A Healthy Dose of Partnership

Since the election of New Labour in 1997 there has been an
increasing emphasis on delivering “joined-up solutions to joined-up
problems” particularly in health and social care.

Whether they have a mental health problem, learning difficulties
or physical impairment, or are a child in need, people frequently
have complex needs that cut across traditional service boundaries.
Put simply, people do not live their lives according to the
categories in welfare services, and a joined-up response is
essential if needs are to be met in full and a potential future
crisis avoided.

At a local level, the partnership agenda is leading to a lot of
interagency working and a range of new service models. The Sandwell
Mental Health and Social Care Trust in the Midlands is one of only
eight care trusts in the country that integrate health and social

The Midlands is setting up partnerships to tackle delayed
hospital discharge and to deliver intermediate care services,
integrated mental health and learning difficulty services, and
joined-up services to children and young people through new
children’s trusts.

The government’s five-year plan for the health service,
the NHS Improvement Plan, has added an extra challenge to already
complex relationships. In future, the NHS in particular is going to
focus on chronic disease management.

Under this agenda, there is increasing recognition that a
relatively small number of people, often older people, with very
complex needs use a large proportion of health care and account for
the bulk of GP consultations, hospital admissions and delayed

As a result, a number of health communities are piloting new
case management systems where a lead professional – often a nurse
or community matron – will work proactively to support people with
the most complex needs in the community. Walsall is piloting the
scheme in the West Midlands.

While the NHS Improvement Plan highlights a key role for social
care in meeting the needs of people with long-term conditions,
there are concerns, regionally as well as nationally, that the NHS
could come to dominate the agenda and that partnerships between
health and social care will exist separately from this crucial

At the same time, many people in social care are starting to
recognise that the most effective way to support people with
long-term conditions might be to draw on wider services – not just
health and social care, but also leisure, housing, transport,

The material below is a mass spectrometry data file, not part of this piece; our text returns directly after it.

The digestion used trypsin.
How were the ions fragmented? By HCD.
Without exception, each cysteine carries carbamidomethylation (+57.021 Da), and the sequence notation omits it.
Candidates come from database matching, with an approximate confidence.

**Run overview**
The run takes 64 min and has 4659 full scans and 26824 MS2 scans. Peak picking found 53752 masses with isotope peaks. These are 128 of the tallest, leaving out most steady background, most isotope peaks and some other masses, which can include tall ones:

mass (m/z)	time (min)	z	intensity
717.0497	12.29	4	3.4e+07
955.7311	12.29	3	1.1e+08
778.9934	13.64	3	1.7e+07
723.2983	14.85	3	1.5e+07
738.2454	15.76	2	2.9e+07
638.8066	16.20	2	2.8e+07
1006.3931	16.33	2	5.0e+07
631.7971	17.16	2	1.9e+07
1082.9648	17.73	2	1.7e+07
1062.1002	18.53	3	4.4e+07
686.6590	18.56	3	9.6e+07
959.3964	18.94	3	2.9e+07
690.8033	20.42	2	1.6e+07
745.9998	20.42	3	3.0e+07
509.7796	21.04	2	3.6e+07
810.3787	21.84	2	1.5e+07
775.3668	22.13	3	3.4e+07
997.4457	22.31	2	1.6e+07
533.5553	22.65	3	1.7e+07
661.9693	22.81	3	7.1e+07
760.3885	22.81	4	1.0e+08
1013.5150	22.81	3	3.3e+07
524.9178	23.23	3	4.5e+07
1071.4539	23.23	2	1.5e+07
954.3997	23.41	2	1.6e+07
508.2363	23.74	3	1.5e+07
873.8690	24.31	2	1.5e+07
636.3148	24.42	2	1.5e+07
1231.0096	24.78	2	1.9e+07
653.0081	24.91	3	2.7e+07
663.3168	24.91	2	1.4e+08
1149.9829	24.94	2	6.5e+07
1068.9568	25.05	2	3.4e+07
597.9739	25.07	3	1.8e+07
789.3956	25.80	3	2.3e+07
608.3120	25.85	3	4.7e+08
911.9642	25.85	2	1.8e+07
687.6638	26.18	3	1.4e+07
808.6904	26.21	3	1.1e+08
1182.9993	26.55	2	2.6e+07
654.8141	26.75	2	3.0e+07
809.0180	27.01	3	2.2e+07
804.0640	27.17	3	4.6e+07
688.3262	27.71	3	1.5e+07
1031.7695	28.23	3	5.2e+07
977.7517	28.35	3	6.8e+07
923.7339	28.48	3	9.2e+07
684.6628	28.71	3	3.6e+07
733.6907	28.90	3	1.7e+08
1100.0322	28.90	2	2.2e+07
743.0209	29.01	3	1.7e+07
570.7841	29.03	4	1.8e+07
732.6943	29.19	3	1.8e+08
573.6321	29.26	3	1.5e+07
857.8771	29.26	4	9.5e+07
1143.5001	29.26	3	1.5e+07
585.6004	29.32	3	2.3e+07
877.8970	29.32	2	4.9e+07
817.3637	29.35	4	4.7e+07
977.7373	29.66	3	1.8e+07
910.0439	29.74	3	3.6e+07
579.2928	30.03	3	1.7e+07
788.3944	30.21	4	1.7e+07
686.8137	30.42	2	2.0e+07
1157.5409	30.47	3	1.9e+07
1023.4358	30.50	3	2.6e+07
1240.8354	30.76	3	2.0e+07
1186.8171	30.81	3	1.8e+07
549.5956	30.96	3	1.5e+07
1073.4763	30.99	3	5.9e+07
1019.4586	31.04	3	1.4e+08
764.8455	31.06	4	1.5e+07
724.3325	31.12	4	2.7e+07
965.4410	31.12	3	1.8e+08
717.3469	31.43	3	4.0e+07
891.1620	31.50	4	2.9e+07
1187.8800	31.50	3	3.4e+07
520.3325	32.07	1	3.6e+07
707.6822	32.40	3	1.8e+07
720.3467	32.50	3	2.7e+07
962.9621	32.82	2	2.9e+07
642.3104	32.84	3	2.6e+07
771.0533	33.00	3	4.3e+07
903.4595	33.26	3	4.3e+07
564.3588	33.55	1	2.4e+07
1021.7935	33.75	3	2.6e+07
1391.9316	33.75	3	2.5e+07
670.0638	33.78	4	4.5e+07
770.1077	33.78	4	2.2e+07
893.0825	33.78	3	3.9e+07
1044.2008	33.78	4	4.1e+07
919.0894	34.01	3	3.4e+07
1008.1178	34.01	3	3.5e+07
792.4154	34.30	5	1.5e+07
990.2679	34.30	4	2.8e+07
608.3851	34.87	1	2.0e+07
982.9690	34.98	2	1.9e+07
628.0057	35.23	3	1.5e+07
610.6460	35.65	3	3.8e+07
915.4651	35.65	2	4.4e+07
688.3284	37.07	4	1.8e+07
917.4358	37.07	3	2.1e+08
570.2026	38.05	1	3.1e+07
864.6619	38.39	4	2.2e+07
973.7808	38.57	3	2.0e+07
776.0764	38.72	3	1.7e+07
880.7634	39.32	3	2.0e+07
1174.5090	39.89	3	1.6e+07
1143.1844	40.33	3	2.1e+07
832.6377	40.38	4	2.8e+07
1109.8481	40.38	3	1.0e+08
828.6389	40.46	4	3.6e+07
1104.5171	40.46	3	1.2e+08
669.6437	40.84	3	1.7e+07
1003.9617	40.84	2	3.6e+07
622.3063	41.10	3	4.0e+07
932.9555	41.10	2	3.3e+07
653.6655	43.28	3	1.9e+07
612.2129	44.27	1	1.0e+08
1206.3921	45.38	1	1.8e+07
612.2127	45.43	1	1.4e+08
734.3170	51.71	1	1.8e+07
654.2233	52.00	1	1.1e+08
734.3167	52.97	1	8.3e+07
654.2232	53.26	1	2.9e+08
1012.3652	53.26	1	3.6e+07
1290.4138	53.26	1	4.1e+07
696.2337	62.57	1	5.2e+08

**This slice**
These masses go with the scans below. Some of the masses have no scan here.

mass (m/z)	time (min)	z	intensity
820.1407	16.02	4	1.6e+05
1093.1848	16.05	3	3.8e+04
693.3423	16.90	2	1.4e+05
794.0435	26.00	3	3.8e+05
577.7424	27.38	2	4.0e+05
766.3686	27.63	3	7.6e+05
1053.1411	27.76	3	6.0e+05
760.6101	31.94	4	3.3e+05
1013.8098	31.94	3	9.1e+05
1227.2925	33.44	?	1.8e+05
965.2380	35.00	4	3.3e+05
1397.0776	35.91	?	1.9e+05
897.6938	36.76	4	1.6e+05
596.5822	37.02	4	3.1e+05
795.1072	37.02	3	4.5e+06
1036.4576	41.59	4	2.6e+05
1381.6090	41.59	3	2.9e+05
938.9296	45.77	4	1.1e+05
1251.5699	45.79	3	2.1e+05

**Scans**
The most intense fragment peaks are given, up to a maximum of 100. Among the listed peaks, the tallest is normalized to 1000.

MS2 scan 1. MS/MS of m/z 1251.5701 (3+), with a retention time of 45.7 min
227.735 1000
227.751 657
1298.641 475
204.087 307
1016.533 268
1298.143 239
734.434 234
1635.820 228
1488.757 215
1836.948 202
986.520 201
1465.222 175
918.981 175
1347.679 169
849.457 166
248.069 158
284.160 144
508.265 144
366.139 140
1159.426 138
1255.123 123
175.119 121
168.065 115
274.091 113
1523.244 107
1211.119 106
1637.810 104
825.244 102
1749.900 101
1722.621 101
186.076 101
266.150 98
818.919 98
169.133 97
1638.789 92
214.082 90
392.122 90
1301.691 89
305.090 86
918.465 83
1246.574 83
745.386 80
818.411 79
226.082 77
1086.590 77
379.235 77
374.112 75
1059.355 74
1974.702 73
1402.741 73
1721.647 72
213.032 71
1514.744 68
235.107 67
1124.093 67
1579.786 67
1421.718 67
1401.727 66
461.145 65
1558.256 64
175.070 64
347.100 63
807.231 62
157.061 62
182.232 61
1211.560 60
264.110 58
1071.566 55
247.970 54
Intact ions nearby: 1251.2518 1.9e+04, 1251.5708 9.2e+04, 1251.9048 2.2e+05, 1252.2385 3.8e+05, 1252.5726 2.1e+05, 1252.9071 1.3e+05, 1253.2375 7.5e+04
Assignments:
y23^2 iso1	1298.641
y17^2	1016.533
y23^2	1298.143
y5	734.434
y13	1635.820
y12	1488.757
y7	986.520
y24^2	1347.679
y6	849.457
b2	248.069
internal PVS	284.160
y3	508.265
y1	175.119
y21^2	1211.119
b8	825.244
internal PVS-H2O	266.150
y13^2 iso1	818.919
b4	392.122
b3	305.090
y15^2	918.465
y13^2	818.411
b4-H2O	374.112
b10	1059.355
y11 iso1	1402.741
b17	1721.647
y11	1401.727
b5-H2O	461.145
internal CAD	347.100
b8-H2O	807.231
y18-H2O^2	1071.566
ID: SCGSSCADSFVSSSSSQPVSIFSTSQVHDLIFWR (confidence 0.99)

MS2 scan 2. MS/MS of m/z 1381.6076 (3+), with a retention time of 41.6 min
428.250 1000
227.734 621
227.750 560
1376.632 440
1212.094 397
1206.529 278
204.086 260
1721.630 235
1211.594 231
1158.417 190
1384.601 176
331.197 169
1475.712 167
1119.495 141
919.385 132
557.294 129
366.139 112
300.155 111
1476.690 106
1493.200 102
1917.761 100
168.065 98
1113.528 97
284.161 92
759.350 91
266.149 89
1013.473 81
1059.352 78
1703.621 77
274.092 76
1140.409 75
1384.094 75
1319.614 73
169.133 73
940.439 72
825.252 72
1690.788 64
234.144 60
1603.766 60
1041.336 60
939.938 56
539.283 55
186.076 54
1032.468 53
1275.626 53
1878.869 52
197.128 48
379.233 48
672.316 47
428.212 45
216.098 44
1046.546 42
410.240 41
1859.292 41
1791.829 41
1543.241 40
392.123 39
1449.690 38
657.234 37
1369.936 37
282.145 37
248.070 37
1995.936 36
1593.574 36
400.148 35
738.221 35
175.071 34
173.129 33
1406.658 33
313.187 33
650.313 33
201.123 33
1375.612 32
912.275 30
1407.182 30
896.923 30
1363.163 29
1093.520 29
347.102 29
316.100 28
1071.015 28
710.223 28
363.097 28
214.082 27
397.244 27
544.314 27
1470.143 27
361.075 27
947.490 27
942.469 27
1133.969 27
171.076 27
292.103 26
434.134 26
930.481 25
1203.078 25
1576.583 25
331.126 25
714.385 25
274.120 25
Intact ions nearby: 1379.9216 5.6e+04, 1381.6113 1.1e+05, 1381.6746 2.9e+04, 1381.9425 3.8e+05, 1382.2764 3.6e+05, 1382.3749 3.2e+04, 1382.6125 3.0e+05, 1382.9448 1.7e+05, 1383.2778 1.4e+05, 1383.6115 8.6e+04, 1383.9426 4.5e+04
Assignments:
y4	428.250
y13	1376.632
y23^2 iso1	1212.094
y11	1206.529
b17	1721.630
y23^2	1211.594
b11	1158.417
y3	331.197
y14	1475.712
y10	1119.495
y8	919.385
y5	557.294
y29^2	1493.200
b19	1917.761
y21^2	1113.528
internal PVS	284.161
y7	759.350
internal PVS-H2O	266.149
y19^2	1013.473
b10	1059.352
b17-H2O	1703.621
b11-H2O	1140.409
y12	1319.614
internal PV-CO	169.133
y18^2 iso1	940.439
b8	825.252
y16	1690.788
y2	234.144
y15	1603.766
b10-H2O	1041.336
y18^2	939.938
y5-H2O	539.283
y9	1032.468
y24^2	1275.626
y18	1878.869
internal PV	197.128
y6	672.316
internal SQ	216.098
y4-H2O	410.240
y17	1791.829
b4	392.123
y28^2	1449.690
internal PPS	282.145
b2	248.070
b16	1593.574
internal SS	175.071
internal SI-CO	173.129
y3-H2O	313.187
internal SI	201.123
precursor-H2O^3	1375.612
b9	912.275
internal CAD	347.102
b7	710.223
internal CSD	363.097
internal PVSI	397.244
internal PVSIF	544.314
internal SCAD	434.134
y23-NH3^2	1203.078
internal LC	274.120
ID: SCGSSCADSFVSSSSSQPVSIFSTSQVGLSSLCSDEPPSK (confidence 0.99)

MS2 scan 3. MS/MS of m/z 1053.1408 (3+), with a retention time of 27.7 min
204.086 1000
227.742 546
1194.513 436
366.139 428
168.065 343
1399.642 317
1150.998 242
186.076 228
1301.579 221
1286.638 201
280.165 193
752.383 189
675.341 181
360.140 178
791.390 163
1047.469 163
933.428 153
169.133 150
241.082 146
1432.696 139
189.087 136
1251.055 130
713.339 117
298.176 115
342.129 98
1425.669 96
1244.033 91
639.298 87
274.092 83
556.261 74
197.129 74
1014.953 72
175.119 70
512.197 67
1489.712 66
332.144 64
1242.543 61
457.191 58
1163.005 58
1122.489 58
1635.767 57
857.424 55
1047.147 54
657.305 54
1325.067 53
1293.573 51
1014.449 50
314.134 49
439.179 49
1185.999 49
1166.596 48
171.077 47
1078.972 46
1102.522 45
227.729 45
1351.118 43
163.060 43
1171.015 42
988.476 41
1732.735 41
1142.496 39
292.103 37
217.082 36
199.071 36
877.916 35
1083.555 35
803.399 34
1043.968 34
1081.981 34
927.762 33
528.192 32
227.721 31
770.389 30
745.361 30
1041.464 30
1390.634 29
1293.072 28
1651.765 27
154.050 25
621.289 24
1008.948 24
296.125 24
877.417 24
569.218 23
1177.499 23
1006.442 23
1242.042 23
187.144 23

safety and education.

There would also be plenty of scope to learn from social care in
the process. If the NHS wants to have patient choice, expert
patients and case managers, then surely some of the care should be
based on social models such as direct payments and the care
management and co-ordination work undertaken in adult mental health
and learning difficulty services.

One Midlands health and social care community is trying to take
forward the long-term conditions agenda in conjunction with current
health and care partnerships. Here, local services are developing a
new way of working on three levels:

  • Promotion of health and well-being.
  • Fast response, including admission avoidance and swift
  • Ongoing care for long-term conditions; complex, ongoing cases,
    and social care reviews.

While the first level would include much stronger links with
wider partners such as regeneration and the voluntary sector, the
second and third levels would involve the full integration of
health and social care teams. Over time, there is a desire to shift
the emphasis towards prevention – working with older people while
they are still healthy and maintaining their independence.

This kind of joined-up action seems a sensible way of balancing
competing policy priorities, and similar approaches will be needed
elsewhere to ensure the long-term conditions agenda does not
develop apart from existing partnerships, further fragmenting the

Jon Glasby is senior lecturer and head of health and
social care partnerships at the Health Services Management Centre,
University of Birmingham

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